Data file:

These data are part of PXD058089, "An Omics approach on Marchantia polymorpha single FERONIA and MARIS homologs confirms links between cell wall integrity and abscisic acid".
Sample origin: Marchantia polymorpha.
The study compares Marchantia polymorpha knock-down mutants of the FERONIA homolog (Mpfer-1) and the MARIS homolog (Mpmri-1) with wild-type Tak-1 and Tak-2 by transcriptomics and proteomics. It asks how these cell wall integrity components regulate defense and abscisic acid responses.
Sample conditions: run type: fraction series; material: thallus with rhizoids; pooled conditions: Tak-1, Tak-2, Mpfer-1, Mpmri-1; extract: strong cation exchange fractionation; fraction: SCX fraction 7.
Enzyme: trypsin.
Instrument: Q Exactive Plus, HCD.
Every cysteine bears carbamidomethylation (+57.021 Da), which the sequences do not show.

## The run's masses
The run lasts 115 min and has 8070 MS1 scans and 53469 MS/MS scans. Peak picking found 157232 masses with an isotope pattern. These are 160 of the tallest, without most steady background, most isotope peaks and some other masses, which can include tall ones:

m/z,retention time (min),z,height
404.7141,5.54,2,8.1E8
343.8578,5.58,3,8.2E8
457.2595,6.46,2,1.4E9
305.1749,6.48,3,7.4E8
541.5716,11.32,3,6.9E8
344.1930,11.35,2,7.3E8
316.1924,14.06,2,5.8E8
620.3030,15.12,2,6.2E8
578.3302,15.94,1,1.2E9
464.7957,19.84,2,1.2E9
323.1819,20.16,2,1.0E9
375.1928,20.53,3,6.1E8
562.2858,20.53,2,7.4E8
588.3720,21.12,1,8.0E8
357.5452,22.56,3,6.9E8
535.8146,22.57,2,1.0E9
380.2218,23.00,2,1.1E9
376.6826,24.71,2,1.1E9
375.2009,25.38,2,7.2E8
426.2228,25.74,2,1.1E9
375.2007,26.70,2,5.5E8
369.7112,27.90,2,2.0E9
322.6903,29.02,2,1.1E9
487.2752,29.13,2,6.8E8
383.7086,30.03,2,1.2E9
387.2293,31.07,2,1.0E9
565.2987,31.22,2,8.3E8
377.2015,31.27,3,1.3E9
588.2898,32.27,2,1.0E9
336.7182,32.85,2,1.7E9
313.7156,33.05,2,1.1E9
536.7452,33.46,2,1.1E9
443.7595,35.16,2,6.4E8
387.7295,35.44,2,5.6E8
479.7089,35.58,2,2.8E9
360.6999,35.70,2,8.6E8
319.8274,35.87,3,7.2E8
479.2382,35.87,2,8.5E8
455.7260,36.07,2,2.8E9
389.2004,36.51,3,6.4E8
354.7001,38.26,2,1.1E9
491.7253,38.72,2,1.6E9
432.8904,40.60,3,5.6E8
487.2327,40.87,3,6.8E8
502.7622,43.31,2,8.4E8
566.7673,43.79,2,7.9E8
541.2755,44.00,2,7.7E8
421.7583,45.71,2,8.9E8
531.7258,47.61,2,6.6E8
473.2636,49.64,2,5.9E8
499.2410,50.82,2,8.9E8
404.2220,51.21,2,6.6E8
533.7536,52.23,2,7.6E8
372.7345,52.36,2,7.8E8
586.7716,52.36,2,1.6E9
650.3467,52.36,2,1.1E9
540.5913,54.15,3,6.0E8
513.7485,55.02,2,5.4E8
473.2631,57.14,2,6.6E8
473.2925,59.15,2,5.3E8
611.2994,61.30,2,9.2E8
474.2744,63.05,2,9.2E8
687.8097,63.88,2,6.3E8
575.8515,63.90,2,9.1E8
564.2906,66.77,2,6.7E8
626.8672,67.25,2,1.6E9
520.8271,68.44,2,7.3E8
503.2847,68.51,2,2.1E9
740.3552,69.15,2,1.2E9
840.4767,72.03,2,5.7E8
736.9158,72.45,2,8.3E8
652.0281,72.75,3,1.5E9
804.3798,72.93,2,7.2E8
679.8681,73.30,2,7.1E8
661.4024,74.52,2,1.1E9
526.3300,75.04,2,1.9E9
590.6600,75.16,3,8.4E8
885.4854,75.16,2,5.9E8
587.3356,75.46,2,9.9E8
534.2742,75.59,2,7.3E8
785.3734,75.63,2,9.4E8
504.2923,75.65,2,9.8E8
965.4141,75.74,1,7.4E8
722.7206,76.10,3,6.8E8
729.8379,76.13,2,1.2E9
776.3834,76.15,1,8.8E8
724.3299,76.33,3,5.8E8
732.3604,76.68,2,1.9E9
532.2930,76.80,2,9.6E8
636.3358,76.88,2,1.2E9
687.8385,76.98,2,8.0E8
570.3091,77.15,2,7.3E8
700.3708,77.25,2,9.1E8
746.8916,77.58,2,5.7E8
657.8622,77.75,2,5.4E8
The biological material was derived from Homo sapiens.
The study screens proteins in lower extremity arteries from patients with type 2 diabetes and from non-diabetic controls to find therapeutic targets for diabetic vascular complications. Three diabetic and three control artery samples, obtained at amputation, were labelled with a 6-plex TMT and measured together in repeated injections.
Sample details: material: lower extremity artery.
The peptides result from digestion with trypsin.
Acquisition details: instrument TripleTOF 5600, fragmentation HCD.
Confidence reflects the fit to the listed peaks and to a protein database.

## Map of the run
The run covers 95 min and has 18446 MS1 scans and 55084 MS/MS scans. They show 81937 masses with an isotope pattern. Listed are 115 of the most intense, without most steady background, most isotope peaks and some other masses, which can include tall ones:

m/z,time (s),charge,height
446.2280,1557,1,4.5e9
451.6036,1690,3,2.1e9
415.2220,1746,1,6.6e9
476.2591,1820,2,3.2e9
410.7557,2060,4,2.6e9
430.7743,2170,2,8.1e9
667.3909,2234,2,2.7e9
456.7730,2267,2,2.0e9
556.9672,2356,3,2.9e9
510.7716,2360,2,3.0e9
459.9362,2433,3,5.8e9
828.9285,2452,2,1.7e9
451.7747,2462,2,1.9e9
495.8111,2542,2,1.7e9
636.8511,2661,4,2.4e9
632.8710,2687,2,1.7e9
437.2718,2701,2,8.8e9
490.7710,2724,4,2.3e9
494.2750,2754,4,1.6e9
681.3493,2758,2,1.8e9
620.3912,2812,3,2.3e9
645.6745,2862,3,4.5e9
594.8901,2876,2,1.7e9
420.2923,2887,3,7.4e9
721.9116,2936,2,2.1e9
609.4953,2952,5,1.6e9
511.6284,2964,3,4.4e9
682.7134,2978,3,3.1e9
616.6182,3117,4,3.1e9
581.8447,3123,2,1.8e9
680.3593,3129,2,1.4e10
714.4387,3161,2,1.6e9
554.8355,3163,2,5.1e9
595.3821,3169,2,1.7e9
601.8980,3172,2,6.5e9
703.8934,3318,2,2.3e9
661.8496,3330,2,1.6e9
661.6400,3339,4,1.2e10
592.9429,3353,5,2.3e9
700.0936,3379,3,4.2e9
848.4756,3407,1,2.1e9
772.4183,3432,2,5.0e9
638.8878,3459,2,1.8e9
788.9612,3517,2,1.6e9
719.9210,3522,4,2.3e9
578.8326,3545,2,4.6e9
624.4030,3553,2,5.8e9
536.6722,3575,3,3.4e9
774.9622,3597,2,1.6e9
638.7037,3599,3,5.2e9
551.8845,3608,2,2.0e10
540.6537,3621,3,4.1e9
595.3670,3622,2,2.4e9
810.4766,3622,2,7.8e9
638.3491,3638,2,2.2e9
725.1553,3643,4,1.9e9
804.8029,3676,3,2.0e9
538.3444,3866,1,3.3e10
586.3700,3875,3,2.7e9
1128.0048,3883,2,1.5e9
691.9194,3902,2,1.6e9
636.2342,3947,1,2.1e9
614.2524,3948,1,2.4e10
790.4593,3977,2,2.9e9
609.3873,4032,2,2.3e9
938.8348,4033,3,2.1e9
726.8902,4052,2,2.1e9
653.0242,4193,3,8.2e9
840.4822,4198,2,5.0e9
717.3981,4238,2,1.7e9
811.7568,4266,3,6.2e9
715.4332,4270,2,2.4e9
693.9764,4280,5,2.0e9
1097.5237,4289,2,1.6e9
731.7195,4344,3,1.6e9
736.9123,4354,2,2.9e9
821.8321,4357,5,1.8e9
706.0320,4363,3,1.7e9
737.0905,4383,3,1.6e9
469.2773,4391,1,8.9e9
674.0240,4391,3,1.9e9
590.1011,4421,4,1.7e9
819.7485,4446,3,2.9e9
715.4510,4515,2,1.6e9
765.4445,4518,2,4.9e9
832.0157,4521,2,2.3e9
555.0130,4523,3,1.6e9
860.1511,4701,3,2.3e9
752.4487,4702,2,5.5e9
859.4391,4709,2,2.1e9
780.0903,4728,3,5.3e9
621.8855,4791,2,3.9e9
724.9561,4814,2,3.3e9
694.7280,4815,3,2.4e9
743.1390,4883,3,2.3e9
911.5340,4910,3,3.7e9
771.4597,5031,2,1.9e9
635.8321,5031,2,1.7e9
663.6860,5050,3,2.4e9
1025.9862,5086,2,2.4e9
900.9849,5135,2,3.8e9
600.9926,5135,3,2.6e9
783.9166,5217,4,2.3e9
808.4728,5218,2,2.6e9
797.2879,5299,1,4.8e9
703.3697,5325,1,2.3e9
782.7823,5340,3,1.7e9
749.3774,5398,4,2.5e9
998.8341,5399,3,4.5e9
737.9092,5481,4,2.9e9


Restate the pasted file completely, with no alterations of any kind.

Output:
These data are part of PXD058089, "An Omics approach on Marchantia polymorpha single FERONIA and MARIS homologs confirms links between cell wall integrity and abscisic acid".
Sample origin: Marchantia polymorpha.
The study compares Marchantia polymorpha knock-down mutants of the FERONIA homolog (Mpfer-1) and the MARIS homolog (Mpmri-1) with wild-type Tak-1 and Tak-2 by transcriptomics and proteomics. It asks how these cell wall integrity components regulate defense and abscisic acid responses.
Sample conditions: run type: fraction series; material: thallus with rhizoids; pooled conditions: Tak-1, Tak-2, Mpfer-1, Mpmri-1; extract: strong cation exchange fractionation; fraction: SCX fraction 7.
Enzyme: trypsin.
Instrument: Q Exactive Plus, HCD.
Every cysteine bears carbamidomethylation (+57.021 Da), which the sequences do not show.

## The run's masses
The run lasts 115 min and has 8070 MS1 scans and 53469 MS/MS scans. Peak picking found 157232 masses with an isotope pattern. These are 160 of the tallest, without most steady background, most isotope peaks and some other masses, which can include tall ones:

m/z,retention time (min),z,height
404.7141,5.54,2,8.1E8
343.8578,5.58,3,8.2E8
457.2595,6.46,2,1.4E9
305.1749,6.48,3,7.4E8
541.5716,11.32,3,6.9E8
344.1930,11.35,2,7.3E8
316.1924,14.06,2,5.8E8
620.3030,15.12,2,6.2E8
578.3302,15.94,1,1.2E9
464.7957,19.84,2,1.2E9
323.1819,20.16,2,1.0E9
375.1928,20.53,3,6.1E8
562.2858,20.53,2,7.4E8
588.3720,21.12,1,8.0E8
357.5452,22.56,3,6.9E8
535.8146,22.57,2,1.0E9
380.2218,23.00,2,1.1E9
376.6826,24.71,2,1.1E9
375.2009,25.38,2,7.2E8
426.2228,25.74,2,1.1E9
375.2007,26.70,2,5.5E8
369.7112,27.90,2,2.0E9
322.6903,29.02,2,1.1E9
487.2752,29.13,2,6.8E8
383.7086,30.03,2,1.2E9
387.2293,31.07,2,1.0E9
565.2987,31.22,2,8.3E8
377.2015,31.27,3,1.3E9
588.2898,32.27,2,1.0E9
336.7182,32.85,2,1.7E9
313.7156,33.05,2,1.1E9
536.7452,33.46,2,1.1E9
443.7595,35.16,2,6.4E8
387.7295,35.44,2,5.6E8
479.7089,35.58,2,2.8E9
360.6999,35.70,2,8.6E8
319.8274,35.87,3,7.2E8
479.2382,35.87,2,8.5E8
455.7260,36.07,2,2.8E9
389.2004,36.51,3,6.4E8
354.7001,38.26,2,1.1E9
491.7253,38.72,2,1.6E9
432.8904,40.60,3,5.6E8
487.2327,40.87,3,6.8E8
502.7622,43.31,2,8.4E8
566.7673,43.79,2,7.9E8
541.2755,44.00,2,7.7E8
421.7583,45.71,2,8.9E8
531.7258,47.61,2,6.6E8
473.2636,49.64,2,5.9E8
499.2410,50.82,2,8.9E8
404.2220,51.21,2,6.6E8
533.7536,52.23,2,7.6E8
372.7345,52.36,2,7.8E8
586.7716,52.36,2,1.6E9
650.3467,52.36,2,1.1E9
540.5913,54.15,3,6.0E8
513.7485,55.02,2,5.4E8
473.2631,57.14,2,6.6E8
473.2925,59.15,2,5.3E8
611.2994,61.30,2,9.2E8
474.2744,63.05,2,9.2E8
687.8097,63.88,2,6.3E8
575.8515,63.90,2,9.1E8
564.2906,66.77,2,6.7E8
626.8672,67.25,2,1.6E9
520.8271,68.44,2,7.3E8
503.2847,68.51,2,2.1E9
740.3552,69.15,2,1.2E9
840.4767,72.03,2,5.7E8
736.9158,72.45,2,8.3E8
652.0281,72.75,3,1.5E9
804.3798,72.93,2,7.2E8
679.8681,73.30,2,7.1E8
661.4024,74.52,2,1.1E9
526.3300,75.04,2,1.9E9
590.6600,75.16,3,8.4E8
885.4854,75.16,2,5.9E8
587.3356,75.46,2,9.9E8
534.2742,75.59,2,7.3E8
785.3734,75.63,2,9.4E8
504.2923,75.65,2,9.8E8
965.4141,75.74,1,7.4E8
722.7206,76.10,3,6.8E8
729.8379,76.13,2,1.2E9
776.3834,76.15,1,8.8E8
724.3299,76.33,3,5.8E8
732.3604,76.68,2,1.9E9
532.2930,76.80,2,9.6E8
636.3358,76.88,2,1.2E9
687.8385,76.98,2,8.0E8
570.3091,77.15,2,7.3E8
700.3708,77.25,2,9.1E8
746.8916,77.58,2,5.7E8
657.8622,77.75,2,5.4E8
The biological material was derived from Homo sapiens.
The study screens proteins in lower extremity arteries from patients with type 2 diabetes and from non-diabetic controls to find therapeutic targets for diabetic vascular complications. Three diabetic and three control artery samples, obtained at amputation, were labelled with a 6-plex TMT and measured together in repeated injections.
Sample details: material: lower extremity artery.
The peptides result from digestion with trypsin.
Acquisition details: instrument TripleTOF 5600, fragmentation HCD.
Confidence reflects the fit to the listed peaks and to a protein database.

## Map of the run
The run covers 95 min and has 18446 MS1 scans and 55084 MS/MS scans. They show 81937 masses with an isotope pattern. Listed are 115 of the most intense, without most steady background, most isotope peaks and some other masses, which can include tall ones:

m/z,time (s),charge,height
446.2280,1557,1,4.5e9
451.6036,1690,3,2.1e9
415.2220,1746,1,6.6e9
476.2591,1820,2,3.2e9
410.7557,2060,4,2.6e9
430.7743,2170,2,8.1e9
667.3909,2234,2,2.7e9
456.7730,2267,2,2.0e9
556.9672,2356,3,2.9e9
510.7716,2360,2,3.0e9
459.9362,2433,3,5.8e9
828.9285,2452,2,1.7e9
451.7747,2462,2,1.9e9
495.8111,2542,2,1.7e9
636.8511,2661,4,2.4e9
632.8710,2687,2,1.7e9
437.2718,2701,2,8.8e9
490.7710,2724,4,2.3e9
494.2750,2754,4,1.6e9
681.3493,2758,2,1.8e9
620.3912,2812,3,2.3e9
645.6745,2862,3,4.5e9
594.8901,2876,2,1.7e9
420.2923,2887,3,7.4e9
721.9116,2936,2,2.1e9
609.4953,2952,5,1.6e9
511.6284,2964,3,4.4e9
682.7134,2978,3,3.1e9
616.6182,3117,4,3.1e9
581.8447,3123,2,1.8e9
680.3593,3129,2,1.4e10
714.4387,3161,2,1.6e9
554.8355,3163,2,5.1e9
595.3821,3169,2,1.7e9
601.8980,3172,2,6.5e9
703.8934,3318,2,2.3e9
661.8496,3330,2,1.6e9
661.6400,3339,4,1.2e10
592.9429,3353,5,2.3e9
700.0936,3379,3,4.2e9
848.4756,3407,1,2.1e9
772.4183,3432,2,5.0e9
638.8878,3459,2,1.8e9
788.9612,3517,2,1.6e9
719.9210,3522,4,2.3e9
578.8326,3545,2,4.6e9
624.4030,3553,2,5.8e9
536.6722,3575,3,3.4e9
774.9622,3597,2,1.6e9
638.7037,3599,3,5.2e9
551.8845,3608,2,2.0e10
540.6537,3621,3,4.1e9
595.3670,3622,2,2.4e9
810.4766,3622,2,7.8e9
638.3491,3638,2,2.2e9
725.1553,3643,4,1.9e9
804.8029,3676,3,2.0e9
538.3444,3866,1,3.3e10
586.3700,3875,3,2.7e9
1128.0048,3883,2,1.5e9
691.9194,3902,2,1.6e9
636.2342,3947,1,2.1e9
614.2524,3948,1,2.4e10
790.4593,3977,2,2.9e9
609.3873,4032,2,2.3e9
938.8348,4033,3,2.1e9
726.8902,4052,2,2.1e9
653.0242,4193,3,8.2e9
840.4822,4198,2,5.0e9
717.3981,4238,2,1.7e9
811.7568,4266,3,6.2e9
715.4332,4270,2,2.4e9
693.9764,4280,5,2.0e9
1097.5237,4289,2,1.6e9
731.7195,4344,3,1.6e9
736.9123,4354,2,2.9e9
821.8321,4357,5,1.8e9
706.0320,4363,3,1.7e9
737.0905,4383,3,1.6e9
469.2773,4391,1,8.9e9
674.0240,4391,3,1.9e9
590.1011,4421,4,1.7e9
819.7485,4446,3,2.9e9
715.4510,4515,2,1.6e9
765.4445,4518,2,4.9e9
832.0157,4521,2,2.3e9
555.0130,4523,3,1.6e9
860.1511,4701,3,2.3e9
752.4487,4702,2,5.5e9
859.4391,4709,2,2.1e9
780.0903,4728,3,5.3e9
621.8855,4791,2,3.9e9
724.9561,4814,2,3.3e9
694.7280,4815,3,2.4e9
743.1390,4883,3,2.3e9
911.5340,4910,3,3.7e9
771.4597,5031,2,1.9e9
635.8321,5031,2,1.7e9
663.6860,5050,3,2.4e9
1025.9862,5086,2,2.4e9
900.9849,5135,2,3.8e9
600.9926,5135,3,2.6e9
783.9166,5217,4,2.3e9
808.4728,5218,2,2.6e9
797.2879,5299,1,4.8e9
703.3697,5325,1,2.3e9
782.7823,5340,3,1.7e9
749.3774,5398,4,2.5e9
998.8341,5399,3,4.5e9
737.9092,5481,4,2.9e9